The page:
A huge fuel depot in Libya's capital, Tripoli, burned out of control Monday, set ablaze in fighting between rival militias that has driven the country to chaos three years after the NATO-backed revolt that toppled dictator Muammar Gaddafi.
Conflict over control of the nearby airport forced firefighters to withdraw, abandoning their attempts to extinguish the blaze, which was ignited by a missile strike that hit more than 1 million gallons of fuel. Libyan television stations called on residents to evacuate areas within a 3-mile radius of the airport, as many Libyan families scrambled to leave.
Mohammed al-Harari, the spokesman for the Libyan National Oil Company, told The Associated Press that if the fire was not brought under control, it could ignite liquid gas nearby. By Monday afternoon, the blaze had spread to a second depot.
The battle for control of the airport began two weeks ago when Islamist-led militias — mostly from the western city of Misrata — launched a surprise assault on the airport, which has been under the control of a rival militia from the western mountain town of Zintan. It wasn't clear which side started the oil depot blaze.
The two rival brigades have pounded each other's positions with Grad rockets, artillery fire and cannons, turning the south of the capital into a battlefield. Nearly 160 people in Tripoli and the eastern city of Benghazi have died in the fighting.
Libya's interim government said in a statement that the fire could trigger a "humanitarian and environmental disaster," as it appealed for international help to extinguish the inferno.
But foreign governments have looked on powerless as anarchy sweeps across the North African oil producer. Over the past two weeks, a number of countries have urged their nationals to leave, shut their embassies and pulled diplomats out.
German embassy staff in Tripoli were evacuated Monday, Foreign Ministry spokeswoman Sawsan Chebli told The AP. They will be sent back "as soon as the security situation allows," she said. The Netherlands, the Philippines, and Austria were all preparing to evacuate diplomatic staff on Monday as well.
On Saturday, the United States evacuated its diplomatic staff from Tripoli to neighboring Tunisia and shut its embassy. U.S. Secretary of State John Kerry said the “freewheeling militia violence” had been a real risk for American diplomats on the ground, and called for an end to the violence. U.S. ambassador Chris Stevens and three others were killed by a militia group in Benghazi in September 2012.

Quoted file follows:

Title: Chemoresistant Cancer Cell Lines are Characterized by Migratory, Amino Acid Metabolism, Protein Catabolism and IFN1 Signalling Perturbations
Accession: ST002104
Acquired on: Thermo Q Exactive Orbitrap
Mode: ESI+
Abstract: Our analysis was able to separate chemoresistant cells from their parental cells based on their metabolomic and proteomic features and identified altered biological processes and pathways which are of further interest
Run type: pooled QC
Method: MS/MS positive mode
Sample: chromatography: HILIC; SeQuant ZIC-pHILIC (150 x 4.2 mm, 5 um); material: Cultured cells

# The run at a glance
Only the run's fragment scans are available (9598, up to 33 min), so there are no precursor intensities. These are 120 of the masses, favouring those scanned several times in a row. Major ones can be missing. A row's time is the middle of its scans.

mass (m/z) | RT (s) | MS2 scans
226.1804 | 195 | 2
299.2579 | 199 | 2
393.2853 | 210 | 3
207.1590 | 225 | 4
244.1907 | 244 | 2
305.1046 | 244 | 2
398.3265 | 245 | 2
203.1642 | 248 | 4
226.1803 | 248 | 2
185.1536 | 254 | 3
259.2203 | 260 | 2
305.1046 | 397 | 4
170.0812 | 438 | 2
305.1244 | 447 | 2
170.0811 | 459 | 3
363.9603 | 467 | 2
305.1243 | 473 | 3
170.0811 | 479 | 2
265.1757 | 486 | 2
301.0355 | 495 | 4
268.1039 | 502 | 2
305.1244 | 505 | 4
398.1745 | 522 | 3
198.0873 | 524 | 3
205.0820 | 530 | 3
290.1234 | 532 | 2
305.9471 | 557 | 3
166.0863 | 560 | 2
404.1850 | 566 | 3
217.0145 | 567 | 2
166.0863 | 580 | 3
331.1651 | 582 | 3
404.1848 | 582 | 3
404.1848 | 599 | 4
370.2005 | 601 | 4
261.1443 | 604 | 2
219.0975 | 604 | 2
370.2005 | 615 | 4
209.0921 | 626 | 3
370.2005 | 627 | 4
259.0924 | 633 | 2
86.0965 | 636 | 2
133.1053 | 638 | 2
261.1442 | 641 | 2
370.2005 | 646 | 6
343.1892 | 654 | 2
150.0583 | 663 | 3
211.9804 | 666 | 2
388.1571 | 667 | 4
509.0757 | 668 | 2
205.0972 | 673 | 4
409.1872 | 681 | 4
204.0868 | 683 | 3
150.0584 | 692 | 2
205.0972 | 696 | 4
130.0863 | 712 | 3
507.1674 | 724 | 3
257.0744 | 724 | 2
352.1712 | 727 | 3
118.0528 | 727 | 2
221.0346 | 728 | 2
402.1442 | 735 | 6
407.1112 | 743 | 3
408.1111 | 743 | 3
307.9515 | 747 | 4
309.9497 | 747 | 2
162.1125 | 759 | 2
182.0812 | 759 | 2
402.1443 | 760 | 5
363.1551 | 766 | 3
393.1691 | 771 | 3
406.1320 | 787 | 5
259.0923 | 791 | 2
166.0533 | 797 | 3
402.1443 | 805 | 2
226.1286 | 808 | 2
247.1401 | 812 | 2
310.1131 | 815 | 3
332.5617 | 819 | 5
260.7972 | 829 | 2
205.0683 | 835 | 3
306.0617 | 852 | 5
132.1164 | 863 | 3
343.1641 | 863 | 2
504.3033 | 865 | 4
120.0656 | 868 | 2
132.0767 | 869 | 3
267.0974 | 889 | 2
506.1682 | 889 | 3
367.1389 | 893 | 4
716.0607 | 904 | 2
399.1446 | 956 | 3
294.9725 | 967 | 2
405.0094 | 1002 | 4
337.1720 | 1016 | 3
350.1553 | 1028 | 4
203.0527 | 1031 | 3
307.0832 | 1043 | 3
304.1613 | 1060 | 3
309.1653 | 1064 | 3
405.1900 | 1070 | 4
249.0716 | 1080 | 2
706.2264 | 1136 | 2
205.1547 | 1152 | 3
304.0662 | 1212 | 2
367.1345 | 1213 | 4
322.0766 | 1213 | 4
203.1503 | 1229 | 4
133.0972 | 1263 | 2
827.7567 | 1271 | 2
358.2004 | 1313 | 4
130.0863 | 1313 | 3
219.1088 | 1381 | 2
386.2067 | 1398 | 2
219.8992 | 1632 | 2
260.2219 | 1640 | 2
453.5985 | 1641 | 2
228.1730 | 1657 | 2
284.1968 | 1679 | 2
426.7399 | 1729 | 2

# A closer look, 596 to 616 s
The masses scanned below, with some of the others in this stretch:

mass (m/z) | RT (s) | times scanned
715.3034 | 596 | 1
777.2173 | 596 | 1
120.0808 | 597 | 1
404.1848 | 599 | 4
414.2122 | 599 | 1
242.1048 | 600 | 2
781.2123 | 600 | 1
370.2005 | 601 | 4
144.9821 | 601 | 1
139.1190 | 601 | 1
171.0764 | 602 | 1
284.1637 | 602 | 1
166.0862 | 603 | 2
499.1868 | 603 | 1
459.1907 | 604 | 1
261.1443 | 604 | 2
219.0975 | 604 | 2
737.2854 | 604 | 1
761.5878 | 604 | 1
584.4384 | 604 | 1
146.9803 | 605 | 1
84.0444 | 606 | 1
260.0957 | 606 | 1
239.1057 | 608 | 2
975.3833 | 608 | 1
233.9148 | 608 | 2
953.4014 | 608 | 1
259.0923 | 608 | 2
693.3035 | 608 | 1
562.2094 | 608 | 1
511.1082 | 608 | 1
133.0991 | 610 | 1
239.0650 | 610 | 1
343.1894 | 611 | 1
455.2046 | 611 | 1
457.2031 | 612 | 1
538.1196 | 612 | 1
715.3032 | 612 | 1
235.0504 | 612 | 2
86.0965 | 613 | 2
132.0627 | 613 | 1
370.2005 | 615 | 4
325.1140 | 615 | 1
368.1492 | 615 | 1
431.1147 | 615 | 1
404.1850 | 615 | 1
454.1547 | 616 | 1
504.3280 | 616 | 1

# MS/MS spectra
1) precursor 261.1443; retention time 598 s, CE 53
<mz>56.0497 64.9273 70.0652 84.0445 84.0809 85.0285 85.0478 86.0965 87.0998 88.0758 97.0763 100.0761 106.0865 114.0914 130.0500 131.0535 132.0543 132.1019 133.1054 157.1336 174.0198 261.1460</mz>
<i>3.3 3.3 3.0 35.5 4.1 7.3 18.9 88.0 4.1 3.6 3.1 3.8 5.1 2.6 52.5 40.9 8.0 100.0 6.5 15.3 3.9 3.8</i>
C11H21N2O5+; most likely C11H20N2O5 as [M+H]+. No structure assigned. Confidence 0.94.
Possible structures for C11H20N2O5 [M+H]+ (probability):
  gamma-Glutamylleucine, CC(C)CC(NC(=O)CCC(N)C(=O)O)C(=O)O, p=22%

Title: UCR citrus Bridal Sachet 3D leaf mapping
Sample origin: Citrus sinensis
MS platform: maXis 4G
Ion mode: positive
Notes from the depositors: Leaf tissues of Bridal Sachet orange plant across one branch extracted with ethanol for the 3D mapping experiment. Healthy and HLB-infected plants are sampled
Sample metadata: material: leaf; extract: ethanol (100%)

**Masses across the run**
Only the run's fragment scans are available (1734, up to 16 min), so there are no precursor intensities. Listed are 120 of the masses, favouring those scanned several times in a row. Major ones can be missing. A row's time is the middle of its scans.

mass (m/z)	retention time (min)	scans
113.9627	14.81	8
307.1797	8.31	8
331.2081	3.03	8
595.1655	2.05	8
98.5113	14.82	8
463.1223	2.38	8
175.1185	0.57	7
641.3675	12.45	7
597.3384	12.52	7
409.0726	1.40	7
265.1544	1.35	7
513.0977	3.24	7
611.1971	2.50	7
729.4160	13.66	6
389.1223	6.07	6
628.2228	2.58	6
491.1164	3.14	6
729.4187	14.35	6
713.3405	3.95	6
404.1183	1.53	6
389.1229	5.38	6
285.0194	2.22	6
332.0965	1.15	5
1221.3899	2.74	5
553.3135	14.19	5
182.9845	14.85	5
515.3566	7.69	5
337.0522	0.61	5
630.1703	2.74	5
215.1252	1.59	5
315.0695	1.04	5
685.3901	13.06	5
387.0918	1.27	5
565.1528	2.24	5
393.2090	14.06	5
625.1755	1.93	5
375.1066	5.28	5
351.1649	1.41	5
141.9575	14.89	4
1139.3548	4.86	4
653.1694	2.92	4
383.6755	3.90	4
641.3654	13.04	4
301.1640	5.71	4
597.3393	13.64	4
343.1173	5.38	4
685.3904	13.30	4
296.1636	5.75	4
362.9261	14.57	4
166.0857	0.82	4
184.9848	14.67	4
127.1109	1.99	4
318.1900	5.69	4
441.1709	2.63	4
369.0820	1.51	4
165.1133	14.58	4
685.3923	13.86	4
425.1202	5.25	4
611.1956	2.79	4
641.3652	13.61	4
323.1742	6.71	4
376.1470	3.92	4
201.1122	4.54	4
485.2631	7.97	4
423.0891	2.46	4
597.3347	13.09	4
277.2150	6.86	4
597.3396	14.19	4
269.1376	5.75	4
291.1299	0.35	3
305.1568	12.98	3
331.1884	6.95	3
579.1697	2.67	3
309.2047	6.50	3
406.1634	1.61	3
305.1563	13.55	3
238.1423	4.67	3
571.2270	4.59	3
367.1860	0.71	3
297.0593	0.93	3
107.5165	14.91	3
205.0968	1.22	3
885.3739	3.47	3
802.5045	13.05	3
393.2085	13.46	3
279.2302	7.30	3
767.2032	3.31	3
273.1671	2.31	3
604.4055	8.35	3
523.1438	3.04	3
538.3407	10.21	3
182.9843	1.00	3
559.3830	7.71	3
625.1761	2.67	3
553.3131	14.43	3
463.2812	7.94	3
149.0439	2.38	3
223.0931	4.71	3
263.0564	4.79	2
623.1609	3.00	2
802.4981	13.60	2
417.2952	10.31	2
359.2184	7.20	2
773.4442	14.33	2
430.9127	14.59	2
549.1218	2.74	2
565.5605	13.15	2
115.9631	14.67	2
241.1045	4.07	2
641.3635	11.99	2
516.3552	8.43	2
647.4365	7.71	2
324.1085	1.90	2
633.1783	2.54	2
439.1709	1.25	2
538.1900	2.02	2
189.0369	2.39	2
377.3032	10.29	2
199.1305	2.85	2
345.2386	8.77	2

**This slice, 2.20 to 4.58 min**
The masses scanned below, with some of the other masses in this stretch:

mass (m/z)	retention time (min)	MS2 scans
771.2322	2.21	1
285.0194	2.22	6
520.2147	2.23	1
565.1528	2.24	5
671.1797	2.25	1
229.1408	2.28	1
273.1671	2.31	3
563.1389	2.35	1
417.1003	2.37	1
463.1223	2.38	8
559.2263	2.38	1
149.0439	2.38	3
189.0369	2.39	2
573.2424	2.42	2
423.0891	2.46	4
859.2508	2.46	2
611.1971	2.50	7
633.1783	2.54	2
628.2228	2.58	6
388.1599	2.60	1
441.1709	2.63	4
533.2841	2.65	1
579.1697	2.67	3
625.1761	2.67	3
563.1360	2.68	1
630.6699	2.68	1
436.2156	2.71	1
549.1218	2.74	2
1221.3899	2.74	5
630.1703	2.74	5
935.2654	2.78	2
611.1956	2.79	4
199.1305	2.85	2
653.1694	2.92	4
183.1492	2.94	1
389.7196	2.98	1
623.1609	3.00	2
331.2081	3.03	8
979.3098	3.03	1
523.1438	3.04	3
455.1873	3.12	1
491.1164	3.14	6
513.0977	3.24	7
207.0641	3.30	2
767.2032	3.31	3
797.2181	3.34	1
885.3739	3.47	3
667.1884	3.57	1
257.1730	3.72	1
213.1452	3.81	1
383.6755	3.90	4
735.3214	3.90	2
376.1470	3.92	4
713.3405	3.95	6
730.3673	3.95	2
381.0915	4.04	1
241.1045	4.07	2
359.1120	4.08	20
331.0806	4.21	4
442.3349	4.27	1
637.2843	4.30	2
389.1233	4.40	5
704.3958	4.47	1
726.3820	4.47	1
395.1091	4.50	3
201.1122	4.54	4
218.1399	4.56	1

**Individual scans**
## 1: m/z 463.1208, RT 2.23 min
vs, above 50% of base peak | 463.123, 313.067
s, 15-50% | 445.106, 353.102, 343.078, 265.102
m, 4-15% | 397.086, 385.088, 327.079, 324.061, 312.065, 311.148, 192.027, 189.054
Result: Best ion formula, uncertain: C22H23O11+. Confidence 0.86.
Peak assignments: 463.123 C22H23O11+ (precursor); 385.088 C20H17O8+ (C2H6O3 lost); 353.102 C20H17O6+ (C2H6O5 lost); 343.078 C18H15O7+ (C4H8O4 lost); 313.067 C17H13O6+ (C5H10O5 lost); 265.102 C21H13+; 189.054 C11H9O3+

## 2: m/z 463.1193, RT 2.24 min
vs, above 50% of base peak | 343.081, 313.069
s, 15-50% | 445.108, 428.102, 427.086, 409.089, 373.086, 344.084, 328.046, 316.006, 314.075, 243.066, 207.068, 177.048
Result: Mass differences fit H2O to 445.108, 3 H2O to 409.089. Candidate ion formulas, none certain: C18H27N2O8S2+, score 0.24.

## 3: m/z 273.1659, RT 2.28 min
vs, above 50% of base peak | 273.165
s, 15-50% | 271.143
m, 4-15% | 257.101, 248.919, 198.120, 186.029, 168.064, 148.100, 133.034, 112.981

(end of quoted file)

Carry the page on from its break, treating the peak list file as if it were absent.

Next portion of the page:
The United Nations Support Mission in Libya and the International Committee of the Red Cross have already withdrawn their staff.
More than three years after Gaddafi's downfall, Libya is wracked by a bout of violence amid growing lawlessness in the country. Libya's weak interim government relies on militias filled with rebels who battled Gaddafi's forces as the country’s semi-official security forces. The government has even put thousands of these ex-rebels on the state payroll in an attempt to co-opt them.
But often their loyalties to region, tribe or faction are stronger, and Tripoli has struggled to rein them in. Fighting now involves two loose confederations of armed factions and their political allies in Tripoli and Benghazi, whose deepening standoff is shaping Libya's transition. Militia fighters have repeatedly stormed parliament and taken over ministries.
In an attempt to stem the violence and prevent the country from sliding towards civil war, Libya’s government and special envoys from the U.S., the U.N. and European countries over the weekend pushed for a cease-fire and a political deal within the newly elected parliament, which is due to begin sessions in August.
"We have been working to try and improve the situation in Libya through the work of our special envoy alongside the U.S. special envoy, to try and get more of a dialogue going," British Prime Minister David Cameron's spokeswoman told Reuters.
Al Jazeera and wire services